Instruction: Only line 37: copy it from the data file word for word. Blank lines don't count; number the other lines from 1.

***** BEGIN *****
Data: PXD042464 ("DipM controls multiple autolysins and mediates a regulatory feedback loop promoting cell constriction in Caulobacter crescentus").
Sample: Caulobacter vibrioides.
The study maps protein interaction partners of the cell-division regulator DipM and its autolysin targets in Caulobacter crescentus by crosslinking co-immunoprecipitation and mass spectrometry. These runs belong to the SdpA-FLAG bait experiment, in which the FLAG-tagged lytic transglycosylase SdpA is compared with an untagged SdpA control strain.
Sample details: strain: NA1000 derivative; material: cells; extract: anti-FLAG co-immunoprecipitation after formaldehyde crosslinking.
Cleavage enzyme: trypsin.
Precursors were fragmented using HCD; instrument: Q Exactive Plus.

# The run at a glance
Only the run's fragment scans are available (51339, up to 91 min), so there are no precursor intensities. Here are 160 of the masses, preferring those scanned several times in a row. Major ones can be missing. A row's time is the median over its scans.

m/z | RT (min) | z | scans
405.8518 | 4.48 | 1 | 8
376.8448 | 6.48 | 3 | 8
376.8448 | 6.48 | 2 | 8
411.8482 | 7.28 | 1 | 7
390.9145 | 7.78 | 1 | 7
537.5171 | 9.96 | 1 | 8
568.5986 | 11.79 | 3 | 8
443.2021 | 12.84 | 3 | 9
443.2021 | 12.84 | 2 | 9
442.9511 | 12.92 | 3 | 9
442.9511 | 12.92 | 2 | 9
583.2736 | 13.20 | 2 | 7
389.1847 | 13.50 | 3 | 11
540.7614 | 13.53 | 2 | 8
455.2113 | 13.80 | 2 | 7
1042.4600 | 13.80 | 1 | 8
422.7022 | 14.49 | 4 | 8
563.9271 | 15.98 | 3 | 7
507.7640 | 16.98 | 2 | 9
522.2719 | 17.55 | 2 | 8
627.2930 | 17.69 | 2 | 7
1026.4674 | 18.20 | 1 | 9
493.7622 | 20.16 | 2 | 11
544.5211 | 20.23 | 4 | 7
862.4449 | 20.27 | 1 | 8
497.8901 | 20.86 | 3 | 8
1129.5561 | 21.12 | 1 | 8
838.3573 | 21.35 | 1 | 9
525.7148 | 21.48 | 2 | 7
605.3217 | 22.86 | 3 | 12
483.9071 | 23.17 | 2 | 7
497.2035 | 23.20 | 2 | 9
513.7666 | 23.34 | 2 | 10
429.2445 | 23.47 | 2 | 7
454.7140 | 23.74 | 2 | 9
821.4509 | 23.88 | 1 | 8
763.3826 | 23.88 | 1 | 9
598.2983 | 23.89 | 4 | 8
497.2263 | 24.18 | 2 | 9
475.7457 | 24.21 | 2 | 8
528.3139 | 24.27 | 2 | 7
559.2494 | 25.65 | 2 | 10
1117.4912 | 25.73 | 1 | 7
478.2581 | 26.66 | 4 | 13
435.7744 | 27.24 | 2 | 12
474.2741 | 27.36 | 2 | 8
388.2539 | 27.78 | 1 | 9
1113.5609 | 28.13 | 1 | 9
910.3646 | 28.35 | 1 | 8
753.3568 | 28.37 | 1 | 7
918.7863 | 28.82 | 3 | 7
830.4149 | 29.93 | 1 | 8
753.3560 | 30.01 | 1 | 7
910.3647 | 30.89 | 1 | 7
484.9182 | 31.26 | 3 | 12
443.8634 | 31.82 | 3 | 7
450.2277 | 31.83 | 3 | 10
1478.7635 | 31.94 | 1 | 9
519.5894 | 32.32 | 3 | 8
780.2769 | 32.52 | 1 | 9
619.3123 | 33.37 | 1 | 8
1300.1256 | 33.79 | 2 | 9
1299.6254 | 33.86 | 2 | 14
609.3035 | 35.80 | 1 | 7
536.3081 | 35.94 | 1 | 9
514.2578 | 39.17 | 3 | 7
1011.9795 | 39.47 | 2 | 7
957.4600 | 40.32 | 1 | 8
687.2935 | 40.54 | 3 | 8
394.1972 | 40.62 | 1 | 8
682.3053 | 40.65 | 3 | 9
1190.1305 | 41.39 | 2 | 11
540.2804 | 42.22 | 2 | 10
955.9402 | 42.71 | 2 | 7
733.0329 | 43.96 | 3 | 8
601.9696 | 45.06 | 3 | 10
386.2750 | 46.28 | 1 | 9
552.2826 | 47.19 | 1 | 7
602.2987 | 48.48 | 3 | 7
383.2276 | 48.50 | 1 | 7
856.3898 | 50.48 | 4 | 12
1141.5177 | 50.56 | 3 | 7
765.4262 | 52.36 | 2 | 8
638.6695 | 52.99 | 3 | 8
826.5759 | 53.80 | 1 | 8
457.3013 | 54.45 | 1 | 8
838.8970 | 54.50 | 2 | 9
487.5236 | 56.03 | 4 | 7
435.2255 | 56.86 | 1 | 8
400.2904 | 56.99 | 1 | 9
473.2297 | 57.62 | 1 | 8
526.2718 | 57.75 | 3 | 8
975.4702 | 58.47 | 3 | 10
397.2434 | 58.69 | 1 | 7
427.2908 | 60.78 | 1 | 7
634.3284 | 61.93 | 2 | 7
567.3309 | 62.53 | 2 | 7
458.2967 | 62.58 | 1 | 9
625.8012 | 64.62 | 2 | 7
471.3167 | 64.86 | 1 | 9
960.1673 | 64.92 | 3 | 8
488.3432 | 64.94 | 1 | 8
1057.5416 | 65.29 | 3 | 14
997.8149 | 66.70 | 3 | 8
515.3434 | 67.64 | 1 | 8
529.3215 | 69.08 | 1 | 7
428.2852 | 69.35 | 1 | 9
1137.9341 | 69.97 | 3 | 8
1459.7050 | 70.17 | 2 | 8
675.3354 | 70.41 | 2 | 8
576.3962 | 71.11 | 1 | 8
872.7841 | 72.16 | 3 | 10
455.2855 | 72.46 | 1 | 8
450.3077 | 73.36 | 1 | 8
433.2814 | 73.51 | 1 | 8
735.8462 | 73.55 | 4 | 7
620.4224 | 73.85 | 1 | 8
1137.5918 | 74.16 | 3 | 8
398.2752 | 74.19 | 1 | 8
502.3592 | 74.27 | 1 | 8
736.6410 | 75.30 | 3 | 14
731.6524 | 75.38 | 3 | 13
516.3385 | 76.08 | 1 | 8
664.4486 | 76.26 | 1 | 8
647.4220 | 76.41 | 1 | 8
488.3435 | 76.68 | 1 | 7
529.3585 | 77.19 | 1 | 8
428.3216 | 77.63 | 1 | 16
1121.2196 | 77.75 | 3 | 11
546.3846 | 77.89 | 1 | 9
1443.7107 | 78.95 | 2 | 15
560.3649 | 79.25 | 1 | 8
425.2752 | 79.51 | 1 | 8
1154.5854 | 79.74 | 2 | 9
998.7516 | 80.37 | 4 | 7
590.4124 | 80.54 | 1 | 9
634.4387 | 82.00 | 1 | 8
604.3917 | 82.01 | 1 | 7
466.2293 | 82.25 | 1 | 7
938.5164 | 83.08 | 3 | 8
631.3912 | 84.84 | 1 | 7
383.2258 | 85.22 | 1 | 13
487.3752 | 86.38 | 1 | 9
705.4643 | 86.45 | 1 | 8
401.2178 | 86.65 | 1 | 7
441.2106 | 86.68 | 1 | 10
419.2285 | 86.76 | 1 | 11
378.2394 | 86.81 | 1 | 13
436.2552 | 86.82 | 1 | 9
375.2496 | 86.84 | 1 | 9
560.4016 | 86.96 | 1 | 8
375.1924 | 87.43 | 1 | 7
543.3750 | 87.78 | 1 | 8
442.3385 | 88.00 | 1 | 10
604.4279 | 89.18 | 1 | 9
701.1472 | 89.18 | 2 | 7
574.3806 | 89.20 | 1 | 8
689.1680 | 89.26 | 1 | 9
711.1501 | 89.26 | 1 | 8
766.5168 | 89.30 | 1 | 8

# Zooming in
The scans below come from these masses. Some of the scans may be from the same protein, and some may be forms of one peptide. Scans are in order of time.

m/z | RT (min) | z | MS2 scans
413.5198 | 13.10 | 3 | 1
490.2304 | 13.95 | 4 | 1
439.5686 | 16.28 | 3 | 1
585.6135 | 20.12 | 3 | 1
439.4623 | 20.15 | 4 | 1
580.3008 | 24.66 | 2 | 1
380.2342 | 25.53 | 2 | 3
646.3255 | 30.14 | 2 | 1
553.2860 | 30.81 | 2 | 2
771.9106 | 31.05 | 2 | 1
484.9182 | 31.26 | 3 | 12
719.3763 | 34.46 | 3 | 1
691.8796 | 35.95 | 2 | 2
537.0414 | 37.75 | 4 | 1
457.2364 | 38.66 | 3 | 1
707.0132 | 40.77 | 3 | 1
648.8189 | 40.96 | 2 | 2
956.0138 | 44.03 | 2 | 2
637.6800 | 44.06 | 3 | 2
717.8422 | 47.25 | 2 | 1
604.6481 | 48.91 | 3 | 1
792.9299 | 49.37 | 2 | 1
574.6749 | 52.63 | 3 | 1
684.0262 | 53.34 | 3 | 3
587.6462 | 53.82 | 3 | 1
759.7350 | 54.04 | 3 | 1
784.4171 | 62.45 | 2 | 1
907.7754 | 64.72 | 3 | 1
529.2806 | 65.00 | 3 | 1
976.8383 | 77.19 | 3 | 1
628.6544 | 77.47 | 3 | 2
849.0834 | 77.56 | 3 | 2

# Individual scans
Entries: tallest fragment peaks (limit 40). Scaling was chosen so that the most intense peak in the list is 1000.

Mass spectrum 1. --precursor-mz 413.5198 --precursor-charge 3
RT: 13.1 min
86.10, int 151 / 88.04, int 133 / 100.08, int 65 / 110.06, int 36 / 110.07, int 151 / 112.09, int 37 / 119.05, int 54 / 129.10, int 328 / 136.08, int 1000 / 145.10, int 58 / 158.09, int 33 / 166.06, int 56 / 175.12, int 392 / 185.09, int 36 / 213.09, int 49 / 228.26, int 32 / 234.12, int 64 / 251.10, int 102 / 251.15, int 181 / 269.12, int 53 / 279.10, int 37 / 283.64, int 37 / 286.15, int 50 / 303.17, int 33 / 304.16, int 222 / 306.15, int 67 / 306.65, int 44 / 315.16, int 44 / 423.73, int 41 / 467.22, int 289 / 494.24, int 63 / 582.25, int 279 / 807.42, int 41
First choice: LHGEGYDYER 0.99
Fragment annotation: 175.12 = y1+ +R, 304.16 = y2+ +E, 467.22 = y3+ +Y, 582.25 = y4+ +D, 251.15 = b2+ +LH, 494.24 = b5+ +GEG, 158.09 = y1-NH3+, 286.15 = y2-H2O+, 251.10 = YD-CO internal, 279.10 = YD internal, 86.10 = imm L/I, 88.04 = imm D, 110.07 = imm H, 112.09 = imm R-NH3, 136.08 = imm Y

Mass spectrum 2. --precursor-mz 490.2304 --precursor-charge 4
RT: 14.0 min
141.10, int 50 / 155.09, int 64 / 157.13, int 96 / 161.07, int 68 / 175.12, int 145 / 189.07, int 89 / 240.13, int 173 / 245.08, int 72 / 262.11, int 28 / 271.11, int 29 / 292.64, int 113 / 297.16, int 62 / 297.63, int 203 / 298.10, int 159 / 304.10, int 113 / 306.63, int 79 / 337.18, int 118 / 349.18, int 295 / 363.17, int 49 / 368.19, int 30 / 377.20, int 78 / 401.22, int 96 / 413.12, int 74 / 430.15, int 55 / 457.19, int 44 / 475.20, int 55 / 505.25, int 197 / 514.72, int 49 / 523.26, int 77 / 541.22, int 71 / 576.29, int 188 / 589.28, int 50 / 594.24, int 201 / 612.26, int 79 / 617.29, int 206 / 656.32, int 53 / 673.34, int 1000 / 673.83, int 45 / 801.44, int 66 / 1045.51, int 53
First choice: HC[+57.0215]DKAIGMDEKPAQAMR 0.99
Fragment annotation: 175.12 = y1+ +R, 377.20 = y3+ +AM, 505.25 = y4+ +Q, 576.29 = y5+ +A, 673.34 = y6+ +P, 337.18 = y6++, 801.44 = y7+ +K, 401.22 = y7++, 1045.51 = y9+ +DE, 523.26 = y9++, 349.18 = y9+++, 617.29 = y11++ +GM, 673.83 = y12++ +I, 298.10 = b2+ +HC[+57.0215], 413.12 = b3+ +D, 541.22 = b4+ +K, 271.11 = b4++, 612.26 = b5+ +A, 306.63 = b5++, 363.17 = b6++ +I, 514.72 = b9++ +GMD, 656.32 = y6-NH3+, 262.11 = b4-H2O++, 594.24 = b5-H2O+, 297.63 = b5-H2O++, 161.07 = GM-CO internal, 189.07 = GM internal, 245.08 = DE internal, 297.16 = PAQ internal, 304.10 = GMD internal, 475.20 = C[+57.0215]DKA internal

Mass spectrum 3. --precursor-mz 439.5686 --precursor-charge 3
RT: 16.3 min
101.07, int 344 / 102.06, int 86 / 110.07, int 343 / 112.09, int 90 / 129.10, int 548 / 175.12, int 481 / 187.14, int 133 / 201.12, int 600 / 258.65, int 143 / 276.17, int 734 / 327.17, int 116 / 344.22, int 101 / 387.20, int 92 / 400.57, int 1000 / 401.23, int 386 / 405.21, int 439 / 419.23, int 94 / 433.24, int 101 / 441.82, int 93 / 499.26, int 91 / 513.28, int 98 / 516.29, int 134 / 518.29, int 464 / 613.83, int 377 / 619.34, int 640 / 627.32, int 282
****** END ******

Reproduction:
838.3573 | 21.35 | 1 | 9